Testing for Celiac Disease Is Easier than Ever!


I want to share with you a truly remarkable advance in celiac disease testing shared by Dr. Peter Osborne, Diplomate with the American Clinical Board of Nutrition. Whereas testing for gluten sensitivity and celiac disease has been traditionally performed in a doctor’s office with blood antibody tests and intestinal biopsies, genetic testing is readily available, and you can test yourself at home with a cheek swab. It has been known for some time but it is always important to share this advice and news for anyone new to this scene, the celiac and gluten-free scene that is.

Find out more by visiting the following link:


Dr. Osborne also gives a simple and easy-to-comprehend lecture on gluten, gluten sensitivity, and celiac disease, and how to tell the difference. Check out this link—you don’t want to miss it!


Tina Turbin

From our home to yours, Tina Turbin
If you have any questions or suggestions just email me at info (at) GlutenFreeHelp.info.

About Us

I'm a cookbook-collecting, recipe-developing paleo junkie, and I live in the kitchen. I'm hooked on farmers' markets, traveling, eating healthy, and hiking until my legs scream at me. There's nothing better than hanging out with family and good friends. I have fun and sleeping is just plain boring. Read more About Tina Turbin.

6 thoughts on “Testing for Celiac Disease Is Easier than Ever!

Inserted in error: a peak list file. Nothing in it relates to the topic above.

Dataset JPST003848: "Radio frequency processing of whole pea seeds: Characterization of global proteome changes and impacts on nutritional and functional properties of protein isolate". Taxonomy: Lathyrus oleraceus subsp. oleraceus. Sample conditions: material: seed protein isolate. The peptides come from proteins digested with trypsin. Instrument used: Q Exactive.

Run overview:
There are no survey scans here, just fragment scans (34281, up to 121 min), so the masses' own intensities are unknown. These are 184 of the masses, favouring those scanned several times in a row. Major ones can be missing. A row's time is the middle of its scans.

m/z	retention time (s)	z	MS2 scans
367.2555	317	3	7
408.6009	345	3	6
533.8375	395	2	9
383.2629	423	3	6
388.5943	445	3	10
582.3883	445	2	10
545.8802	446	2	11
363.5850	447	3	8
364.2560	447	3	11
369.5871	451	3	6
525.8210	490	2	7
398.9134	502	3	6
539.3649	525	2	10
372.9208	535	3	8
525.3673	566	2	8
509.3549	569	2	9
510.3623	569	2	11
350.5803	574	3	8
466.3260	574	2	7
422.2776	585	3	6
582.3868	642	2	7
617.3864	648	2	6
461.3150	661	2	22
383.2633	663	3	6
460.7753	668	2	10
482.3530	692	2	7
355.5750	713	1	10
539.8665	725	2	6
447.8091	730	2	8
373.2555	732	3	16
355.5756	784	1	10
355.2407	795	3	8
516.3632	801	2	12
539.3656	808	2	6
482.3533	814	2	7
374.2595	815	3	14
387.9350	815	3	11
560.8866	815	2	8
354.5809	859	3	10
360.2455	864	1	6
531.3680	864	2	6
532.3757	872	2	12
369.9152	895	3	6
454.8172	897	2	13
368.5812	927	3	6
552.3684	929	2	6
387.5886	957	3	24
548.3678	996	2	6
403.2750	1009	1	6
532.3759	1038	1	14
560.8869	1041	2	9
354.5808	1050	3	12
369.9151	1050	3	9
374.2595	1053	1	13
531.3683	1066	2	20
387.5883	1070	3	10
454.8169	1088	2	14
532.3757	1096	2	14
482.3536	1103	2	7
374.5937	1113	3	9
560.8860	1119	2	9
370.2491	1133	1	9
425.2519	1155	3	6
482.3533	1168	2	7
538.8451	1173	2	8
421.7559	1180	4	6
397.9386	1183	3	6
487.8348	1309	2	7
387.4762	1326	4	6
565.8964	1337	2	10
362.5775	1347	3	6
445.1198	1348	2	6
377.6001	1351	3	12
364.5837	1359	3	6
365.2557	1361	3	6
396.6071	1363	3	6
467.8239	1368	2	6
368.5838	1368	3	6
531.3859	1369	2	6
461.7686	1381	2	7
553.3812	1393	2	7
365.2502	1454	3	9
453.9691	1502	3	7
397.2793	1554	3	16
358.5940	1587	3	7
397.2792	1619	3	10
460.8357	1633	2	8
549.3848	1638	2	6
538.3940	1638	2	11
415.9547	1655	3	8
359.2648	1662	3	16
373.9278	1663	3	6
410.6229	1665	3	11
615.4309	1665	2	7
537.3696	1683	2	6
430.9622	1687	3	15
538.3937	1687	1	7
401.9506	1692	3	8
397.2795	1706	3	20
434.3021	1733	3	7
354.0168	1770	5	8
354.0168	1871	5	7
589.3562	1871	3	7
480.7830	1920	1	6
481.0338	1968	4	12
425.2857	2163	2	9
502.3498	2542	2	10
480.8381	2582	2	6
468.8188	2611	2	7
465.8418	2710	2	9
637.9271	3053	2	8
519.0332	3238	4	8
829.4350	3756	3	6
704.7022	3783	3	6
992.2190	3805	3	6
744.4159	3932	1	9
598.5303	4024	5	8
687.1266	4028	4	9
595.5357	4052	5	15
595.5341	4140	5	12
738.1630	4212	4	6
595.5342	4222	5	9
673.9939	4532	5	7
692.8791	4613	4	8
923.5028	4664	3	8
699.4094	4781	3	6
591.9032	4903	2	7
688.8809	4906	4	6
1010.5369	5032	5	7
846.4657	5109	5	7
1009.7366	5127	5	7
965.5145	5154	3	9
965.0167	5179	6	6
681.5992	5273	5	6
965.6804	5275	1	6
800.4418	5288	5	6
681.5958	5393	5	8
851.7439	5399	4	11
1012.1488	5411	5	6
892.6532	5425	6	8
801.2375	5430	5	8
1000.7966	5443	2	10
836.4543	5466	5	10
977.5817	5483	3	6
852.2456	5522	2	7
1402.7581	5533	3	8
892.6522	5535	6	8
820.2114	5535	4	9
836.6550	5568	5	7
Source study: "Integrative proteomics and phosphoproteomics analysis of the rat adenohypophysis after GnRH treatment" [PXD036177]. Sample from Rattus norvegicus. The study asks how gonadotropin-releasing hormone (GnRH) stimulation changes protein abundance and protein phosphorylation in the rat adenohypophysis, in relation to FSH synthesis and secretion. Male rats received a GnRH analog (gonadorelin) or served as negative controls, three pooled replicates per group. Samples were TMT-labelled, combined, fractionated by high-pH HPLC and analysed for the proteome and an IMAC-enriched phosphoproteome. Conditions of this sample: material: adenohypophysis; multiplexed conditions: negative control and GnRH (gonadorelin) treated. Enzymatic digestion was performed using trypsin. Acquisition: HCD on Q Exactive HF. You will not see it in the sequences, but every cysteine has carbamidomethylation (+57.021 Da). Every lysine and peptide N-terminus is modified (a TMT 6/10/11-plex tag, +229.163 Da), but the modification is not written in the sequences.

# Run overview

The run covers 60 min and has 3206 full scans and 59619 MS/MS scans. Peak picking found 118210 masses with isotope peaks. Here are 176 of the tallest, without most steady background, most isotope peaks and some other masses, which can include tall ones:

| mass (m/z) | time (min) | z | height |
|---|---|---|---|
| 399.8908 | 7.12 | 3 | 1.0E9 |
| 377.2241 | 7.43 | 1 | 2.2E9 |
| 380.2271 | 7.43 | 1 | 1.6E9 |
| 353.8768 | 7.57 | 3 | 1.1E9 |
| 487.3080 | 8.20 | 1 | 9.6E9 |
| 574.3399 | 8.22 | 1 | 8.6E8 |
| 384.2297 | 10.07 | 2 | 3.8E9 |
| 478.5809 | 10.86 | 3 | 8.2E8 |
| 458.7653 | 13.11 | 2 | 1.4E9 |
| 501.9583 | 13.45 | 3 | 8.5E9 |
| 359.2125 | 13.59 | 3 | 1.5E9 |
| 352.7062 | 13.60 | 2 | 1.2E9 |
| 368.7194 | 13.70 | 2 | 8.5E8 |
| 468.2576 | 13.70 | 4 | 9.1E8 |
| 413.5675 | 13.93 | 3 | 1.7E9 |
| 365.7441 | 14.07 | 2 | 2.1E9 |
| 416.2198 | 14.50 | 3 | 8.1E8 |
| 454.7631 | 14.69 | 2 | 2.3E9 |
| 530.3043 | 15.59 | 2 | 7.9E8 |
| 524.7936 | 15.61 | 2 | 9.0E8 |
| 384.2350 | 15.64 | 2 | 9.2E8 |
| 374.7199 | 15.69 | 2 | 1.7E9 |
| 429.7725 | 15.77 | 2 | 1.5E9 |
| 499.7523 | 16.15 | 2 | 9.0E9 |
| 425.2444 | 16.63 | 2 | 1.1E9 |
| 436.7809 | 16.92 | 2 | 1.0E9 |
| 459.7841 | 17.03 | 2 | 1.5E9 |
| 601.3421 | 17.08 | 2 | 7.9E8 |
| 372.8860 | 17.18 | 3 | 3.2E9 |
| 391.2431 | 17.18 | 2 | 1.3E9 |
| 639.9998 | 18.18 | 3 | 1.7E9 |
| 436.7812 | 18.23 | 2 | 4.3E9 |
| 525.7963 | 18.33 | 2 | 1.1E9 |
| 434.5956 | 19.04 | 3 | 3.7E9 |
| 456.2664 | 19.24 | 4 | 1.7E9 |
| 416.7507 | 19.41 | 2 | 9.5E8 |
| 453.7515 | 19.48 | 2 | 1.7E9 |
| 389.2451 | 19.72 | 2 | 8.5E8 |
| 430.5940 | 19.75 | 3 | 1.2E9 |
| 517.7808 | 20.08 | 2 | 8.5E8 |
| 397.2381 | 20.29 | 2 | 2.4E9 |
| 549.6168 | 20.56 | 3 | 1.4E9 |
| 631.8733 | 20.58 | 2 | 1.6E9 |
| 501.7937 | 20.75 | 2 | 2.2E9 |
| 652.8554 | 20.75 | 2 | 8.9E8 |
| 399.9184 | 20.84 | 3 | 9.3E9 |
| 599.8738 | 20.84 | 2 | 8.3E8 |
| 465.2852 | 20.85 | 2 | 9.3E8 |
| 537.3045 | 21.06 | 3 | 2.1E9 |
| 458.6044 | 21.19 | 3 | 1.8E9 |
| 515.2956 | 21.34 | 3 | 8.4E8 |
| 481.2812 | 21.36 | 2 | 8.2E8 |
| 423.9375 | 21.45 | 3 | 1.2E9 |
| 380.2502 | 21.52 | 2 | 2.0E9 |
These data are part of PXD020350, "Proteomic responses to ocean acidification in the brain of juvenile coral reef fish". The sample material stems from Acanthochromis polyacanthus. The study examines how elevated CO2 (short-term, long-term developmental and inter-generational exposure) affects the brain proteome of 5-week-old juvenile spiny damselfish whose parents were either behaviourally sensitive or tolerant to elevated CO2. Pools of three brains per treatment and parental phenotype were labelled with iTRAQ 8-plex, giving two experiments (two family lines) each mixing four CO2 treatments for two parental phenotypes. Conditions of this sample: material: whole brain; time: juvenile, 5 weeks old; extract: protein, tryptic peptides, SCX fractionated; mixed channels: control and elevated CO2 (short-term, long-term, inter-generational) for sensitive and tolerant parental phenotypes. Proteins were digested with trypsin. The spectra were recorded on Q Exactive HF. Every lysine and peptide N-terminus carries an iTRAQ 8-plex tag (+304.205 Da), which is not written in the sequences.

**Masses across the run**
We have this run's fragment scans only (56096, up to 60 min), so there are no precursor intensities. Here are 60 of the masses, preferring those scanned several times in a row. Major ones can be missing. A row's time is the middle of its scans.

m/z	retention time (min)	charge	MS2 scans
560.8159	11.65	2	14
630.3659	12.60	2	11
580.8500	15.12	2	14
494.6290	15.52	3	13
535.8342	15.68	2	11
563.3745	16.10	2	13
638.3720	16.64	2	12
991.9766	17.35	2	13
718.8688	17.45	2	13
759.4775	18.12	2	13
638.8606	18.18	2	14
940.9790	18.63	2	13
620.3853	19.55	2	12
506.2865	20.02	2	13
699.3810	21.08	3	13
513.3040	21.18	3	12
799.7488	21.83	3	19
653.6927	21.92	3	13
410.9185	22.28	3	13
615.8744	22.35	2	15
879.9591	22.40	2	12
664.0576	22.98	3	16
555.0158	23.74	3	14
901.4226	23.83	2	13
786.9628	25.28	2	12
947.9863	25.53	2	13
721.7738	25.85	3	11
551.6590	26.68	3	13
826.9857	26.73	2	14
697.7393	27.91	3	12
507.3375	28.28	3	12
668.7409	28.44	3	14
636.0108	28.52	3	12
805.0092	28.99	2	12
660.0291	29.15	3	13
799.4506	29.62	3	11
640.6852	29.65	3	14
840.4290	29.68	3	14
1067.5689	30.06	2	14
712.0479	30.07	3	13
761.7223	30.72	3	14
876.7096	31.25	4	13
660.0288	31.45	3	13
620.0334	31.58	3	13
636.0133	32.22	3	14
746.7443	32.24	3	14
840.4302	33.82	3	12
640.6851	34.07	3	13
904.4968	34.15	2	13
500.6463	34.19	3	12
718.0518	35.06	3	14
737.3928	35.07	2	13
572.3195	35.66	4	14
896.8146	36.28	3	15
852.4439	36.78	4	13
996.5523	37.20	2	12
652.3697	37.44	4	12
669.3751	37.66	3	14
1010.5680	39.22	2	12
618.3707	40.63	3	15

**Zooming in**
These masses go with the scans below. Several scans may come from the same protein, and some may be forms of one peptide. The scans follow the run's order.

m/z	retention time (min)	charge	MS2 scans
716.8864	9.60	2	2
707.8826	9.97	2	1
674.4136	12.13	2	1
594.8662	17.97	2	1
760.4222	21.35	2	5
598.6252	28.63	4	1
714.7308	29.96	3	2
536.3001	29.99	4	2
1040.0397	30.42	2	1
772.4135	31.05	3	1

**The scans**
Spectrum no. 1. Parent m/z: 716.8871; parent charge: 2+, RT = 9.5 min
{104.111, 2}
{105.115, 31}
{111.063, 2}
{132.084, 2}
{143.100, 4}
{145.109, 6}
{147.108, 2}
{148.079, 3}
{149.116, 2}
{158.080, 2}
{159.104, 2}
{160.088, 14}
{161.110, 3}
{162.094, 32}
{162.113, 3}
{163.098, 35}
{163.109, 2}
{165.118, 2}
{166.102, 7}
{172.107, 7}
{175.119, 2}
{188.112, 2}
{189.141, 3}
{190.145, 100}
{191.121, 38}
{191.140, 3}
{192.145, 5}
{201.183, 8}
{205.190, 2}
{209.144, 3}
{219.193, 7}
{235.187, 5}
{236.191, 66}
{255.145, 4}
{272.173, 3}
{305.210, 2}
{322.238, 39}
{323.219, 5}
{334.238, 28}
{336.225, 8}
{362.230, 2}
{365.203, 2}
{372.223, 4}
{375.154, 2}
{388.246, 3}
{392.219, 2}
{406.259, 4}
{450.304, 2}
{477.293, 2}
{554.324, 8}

1. This was how we finally confirmed that our 13 year old daughter was celiac, with the help of one of these tests. The cheek swab was really easy as you could imagine so we didn’t have to fight with her to do it. I highly recommend it.

  2. Oh man this sounds great. More and more home tests seem to be cropping up all over the place…not just for celiac disease but for all sorts of tests. They are very convenient especially if you’re like me and live in a rural area. It’s 20 minutes to the nearest doctor’s office.

  3. Dr. Osborne is great, I tell you. I learn stuff from him every time I watch a video or read an article of his even though I already know quite a bit about gluten and celiac disease.

  4. This is how I finally got my daughter diagnosed. It was clear she had a sensitivity to gluten so we put her on a gluten free diet, but then we didn’t want to put her back on the diet to get a biopsy and look for intestinal damage, so we did this cheek swab at home and found she had the gene. She was finally diagnosed afterwards. It is a great diagnostic tool.

  5. hmm maybe I should give this a try. I still haven’t been diagnosed celiac but it’s very clear the gluten free diet is exactly what my body needed. my ibs is so much better and so are my migraines just from being on the diet for 4 months. It’s seriously like night and day. I do wonder however if I’m officially “celiac” or not.

  6. There is NO positive genetic test for celiac.
    Roughly 30% of the general population has one of the HLA genes that is known to inrease the risk, but only a tiny fraction of these people actually get the disease. Using this test to show the presence of celiac would result in the vast majority of results being wrong.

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